Platelet adhesion receptors do not modulate infarct volume after a photochemically induced stroke in mice. Academic Article uri icon


  • Photochemically induced cerebral infarction has been considered a clinically relevant model for ischemic stroke. We evaluated various transgenic mice to study the role of platelet adhesion molecules in this model. Infarction to the sensorimotoric cortex was induced by erythrosin B and laser light. Infarct volumes were calculated from triphenyltetrazolium chloride stained brain slices. Thrombus formation and vessel leakage were observed in vivo by multiphoton microscopy. Mice mutant in VWF, GPIbalpha, beta3 integrin, and P-selectin did not show any significant differences in infarct volume compared to wild type (WT). This is in contrast to the intraluminal middle cerebral artery occlusion model in which alphaIIbbeta3 integrin, GPIbalpha, and P-selectin are known to modulate infarct size. Multiphoton microscopy showed that small, non-occlusive embolizing platelet thrombi formed in the photochemically injured brains. Massive vessel leakage was observed within 25 min of laser injury. Interestingly, we observed a significant increase in infarct size with aging, accordant with heightened fragility of the blood brain barrier (BBB) in older mice. This model of photochemically induced stroke is closer to a BBB injury model than a thrombotic stroke model in which platelets and their adhesion molecules are crucial. This model will be useful to study mechanisms regulating BBB permeability.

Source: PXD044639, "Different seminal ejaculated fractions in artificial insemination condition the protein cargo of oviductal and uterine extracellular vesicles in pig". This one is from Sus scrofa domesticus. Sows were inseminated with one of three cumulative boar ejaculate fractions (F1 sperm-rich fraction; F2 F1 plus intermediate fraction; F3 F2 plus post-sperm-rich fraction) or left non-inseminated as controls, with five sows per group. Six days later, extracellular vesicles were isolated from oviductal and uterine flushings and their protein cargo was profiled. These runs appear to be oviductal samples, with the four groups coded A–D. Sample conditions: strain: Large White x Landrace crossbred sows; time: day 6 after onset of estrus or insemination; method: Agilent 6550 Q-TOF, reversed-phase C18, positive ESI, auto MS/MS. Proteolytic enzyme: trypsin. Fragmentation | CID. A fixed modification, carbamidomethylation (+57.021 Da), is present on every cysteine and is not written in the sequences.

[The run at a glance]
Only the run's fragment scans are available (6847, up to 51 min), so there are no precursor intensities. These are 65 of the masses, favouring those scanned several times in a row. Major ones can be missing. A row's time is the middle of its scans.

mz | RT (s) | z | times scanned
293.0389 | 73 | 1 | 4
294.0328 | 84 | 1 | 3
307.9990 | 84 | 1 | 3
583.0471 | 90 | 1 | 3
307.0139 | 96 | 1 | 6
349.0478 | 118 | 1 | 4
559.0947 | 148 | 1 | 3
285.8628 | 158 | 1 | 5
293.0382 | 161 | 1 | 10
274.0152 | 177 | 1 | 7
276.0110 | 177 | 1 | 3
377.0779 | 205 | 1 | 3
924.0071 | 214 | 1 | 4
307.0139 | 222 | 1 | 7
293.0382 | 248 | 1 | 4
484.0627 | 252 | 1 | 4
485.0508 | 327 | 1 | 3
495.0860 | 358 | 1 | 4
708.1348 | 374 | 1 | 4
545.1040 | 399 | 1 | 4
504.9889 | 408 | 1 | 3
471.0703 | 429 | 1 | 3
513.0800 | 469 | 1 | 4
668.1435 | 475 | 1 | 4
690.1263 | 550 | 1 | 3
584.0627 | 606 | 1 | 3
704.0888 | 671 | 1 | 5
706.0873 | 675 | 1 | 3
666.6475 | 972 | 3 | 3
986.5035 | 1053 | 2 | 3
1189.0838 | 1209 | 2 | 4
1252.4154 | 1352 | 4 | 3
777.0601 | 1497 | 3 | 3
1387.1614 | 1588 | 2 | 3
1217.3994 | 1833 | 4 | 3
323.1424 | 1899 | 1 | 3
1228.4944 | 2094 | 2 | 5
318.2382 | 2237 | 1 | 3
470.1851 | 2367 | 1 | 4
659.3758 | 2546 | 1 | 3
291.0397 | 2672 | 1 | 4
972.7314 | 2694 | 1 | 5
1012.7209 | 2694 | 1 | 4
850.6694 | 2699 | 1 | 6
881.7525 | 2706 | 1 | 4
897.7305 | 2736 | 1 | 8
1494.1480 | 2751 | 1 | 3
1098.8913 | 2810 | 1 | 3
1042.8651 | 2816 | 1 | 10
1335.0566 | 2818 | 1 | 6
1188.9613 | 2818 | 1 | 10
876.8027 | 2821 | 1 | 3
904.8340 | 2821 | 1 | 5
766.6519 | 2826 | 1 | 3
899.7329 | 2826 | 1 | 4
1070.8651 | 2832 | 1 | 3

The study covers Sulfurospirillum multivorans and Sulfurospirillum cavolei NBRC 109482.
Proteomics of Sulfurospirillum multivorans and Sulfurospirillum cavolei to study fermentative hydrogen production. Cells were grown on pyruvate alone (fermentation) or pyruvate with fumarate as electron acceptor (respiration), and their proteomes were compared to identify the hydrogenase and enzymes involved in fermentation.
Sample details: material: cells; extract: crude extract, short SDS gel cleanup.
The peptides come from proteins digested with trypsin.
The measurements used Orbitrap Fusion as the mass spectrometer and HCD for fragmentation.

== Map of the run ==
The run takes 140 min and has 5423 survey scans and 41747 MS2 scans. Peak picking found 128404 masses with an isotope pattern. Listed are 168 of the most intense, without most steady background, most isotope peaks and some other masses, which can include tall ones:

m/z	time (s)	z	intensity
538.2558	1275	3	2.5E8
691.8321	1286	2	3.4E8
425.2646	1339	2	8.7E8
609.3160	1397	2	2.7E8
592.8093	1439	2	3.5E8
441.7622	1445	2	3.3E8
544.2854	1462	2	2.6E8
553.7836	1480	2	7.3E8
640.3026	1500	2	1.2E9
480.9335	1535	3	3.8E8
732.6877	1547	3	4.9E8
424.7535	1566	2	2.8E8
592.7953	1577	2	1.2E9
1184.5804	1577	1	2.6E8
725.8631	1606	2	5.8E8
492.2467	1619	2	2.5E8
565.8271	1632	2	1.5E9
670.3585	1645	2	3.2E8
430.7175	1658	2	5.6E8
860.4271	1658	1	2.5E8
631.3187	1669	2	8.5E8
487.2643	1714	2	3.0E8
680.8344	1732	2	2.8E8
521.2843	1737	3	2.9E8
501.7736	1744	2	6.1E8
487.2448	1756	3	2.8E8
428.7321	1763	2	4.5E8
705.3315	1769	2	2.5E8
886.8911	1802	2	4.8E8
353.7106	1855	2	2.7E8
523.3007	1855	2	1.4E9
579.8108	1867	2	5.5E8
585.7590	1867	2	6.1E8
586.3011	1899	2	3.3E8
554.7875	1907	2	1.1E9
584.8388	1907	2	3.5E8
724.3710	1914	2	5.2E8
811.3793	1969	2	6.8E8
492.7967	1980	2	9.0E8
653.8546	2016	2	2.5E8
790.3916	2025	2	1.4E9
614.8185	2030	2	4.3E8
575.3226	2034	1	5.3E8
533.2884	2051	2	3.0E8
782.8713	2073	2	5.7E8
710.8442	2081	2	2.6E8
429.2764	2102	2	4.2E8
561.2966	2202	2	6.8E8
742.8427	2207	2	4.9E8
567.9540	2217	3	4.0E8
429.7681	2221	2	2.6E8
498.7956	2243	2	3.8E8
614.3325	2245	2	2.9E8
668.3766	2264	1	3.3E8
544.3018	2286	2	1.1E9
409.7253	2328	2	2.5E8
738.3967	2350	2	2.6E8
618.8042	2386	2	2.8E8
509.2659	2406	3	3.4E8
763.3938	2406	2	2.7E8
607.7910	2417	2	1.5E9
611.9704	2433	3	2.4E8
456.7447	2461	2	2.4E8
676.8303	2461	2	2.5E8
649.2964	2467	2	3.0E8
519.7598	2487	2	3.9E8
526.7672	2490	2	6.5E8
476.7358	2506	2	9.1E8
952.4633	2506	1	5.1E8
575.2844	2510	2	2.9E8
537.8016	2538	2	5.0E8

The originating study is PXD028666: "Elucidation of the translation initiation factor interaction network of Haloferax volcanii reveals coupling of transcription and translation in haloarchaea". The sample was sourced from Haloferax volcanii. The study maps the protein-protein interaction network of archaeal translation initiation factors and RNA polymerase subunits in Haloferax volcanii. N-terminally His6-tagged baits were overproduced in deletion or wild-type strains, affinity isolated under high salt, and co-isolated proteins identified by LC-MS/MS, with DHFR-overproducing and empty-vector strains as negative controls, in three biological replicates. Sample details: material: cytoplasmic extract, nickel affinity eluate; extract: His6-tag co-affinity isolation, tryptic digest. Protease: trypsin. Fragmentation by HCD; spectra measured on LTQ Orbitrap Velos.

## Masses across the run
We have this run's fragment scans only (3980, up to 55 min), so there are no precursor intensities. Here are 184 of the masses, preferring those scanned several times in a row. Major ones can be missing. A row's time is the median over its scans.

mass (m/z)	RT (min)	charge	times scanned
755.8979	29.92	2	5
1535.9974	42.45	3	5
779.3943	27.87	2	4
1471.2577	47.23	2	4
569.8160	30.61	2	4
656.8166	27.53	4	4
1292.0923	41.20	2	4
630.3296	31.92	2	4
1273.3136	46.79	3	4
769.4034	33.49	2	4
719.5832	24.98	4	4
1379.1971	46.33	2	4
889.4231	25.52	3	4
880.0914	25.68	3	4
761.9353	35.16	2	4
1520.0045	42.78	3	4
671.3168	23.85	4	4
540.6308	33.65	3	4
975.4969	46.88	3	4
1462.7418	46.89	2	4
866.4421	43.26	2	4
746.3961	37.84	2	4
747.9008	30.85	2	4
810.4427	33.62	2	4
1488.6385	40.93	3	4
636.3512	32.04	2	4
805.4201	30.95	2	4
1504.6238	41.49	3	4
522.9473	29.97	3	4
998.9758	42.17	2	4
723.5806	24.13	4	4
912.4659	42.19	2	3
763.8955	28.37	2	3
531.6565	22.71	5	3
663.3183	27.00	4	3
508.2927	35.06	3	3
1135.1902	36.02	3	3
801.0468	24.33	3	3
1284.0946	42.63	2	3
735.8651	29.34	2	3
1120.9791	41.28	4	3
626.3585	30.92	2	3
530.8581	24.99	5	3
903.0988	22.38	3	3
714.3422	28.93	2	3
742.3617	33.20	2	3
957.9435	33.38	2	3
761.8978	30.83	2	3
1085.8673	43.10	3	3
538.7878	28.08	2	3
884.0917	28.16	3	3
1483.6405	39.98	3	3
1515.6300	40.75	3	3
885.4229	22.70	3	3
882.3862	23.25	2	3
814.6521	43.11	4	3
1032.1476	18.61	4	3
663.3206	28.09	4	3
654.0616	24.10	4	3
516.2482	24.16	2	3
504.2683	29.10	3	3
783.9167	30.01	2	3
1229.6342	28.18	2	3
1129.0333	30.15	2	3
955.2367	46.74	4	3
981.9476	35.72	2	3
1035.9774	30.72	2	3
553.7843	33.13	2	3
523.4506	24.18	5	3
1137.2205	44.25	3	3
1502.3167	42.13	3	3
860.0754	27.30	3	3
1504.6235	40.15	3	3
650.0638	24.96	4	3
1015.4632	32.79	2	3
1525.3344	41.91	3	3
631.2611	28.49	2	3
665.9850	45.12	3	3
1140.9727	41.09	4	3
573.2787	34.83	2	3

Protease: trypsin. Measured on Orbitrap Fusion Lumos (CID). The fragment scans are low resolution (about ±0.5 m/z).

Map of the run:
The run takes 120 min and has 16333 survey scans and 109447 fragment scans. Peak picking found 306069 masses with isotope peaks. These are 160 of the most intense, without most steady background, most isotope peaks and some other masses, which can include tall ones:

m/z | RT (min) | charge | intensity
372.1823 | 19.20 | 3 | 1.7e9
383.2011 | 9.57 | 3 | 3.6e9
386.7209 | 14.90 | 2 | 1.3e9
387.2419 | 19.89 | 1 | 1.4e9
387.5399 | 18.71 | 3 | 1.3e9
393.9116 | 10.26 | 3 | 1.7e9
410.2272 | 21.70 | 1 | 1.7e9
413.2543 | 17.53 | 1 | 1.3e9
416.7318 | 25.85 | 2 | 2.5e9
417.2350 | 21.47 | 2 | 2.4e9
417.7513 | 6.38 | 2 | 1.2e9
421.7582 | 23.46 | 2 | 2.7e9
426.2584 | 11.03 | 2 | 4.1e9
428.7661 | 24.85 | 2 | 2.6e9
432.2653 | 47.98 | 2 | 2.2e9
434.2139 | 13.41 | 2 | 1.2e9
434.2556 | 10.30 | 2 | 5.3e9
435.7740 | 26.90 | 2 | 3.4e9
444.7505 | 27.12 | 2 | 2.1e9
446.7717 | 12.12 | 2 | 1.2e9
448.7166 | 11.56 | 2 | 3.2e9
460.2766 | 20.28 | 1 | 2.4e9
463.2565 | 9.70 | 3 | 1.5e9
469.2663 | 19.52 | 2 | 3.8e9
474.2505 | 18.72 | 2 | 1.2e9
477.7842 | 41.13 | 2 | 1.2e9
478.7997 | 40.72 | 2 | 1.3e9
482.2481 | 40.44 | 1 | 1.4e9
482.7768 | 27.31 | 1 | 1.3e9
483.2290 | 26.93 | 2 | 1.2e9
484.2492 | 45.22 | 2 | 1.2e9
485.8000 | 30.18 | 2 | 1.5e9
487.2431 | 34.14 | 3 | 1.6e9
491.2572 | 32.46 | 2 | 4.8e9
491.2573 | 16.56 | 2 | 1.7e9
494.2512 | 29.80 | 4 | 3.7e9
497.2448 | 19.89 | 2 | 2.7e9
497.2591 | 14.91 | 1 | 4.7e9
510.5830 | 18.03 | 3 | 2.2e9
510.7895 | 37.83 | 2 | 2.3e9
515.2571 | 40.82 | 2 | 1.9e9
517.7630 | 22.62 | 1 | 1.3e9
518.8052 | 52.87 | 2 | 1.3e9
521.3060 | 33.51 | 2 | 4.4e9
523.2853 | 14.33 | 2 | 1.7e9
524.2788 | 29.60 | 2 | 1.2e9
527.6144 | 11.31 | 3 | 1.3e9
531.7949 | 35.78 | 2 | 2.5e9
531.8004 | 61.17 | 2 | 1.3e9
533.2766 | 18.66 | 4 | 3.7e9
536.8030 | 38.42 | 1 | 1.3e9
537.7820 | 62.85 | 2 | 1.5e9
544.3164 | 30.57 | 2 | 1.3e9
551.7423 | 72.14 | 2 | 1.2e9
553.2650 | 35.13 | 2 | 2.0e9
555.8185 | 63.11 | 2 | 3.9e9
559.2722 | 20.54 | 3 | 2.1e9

publication date

  • December 14, 2007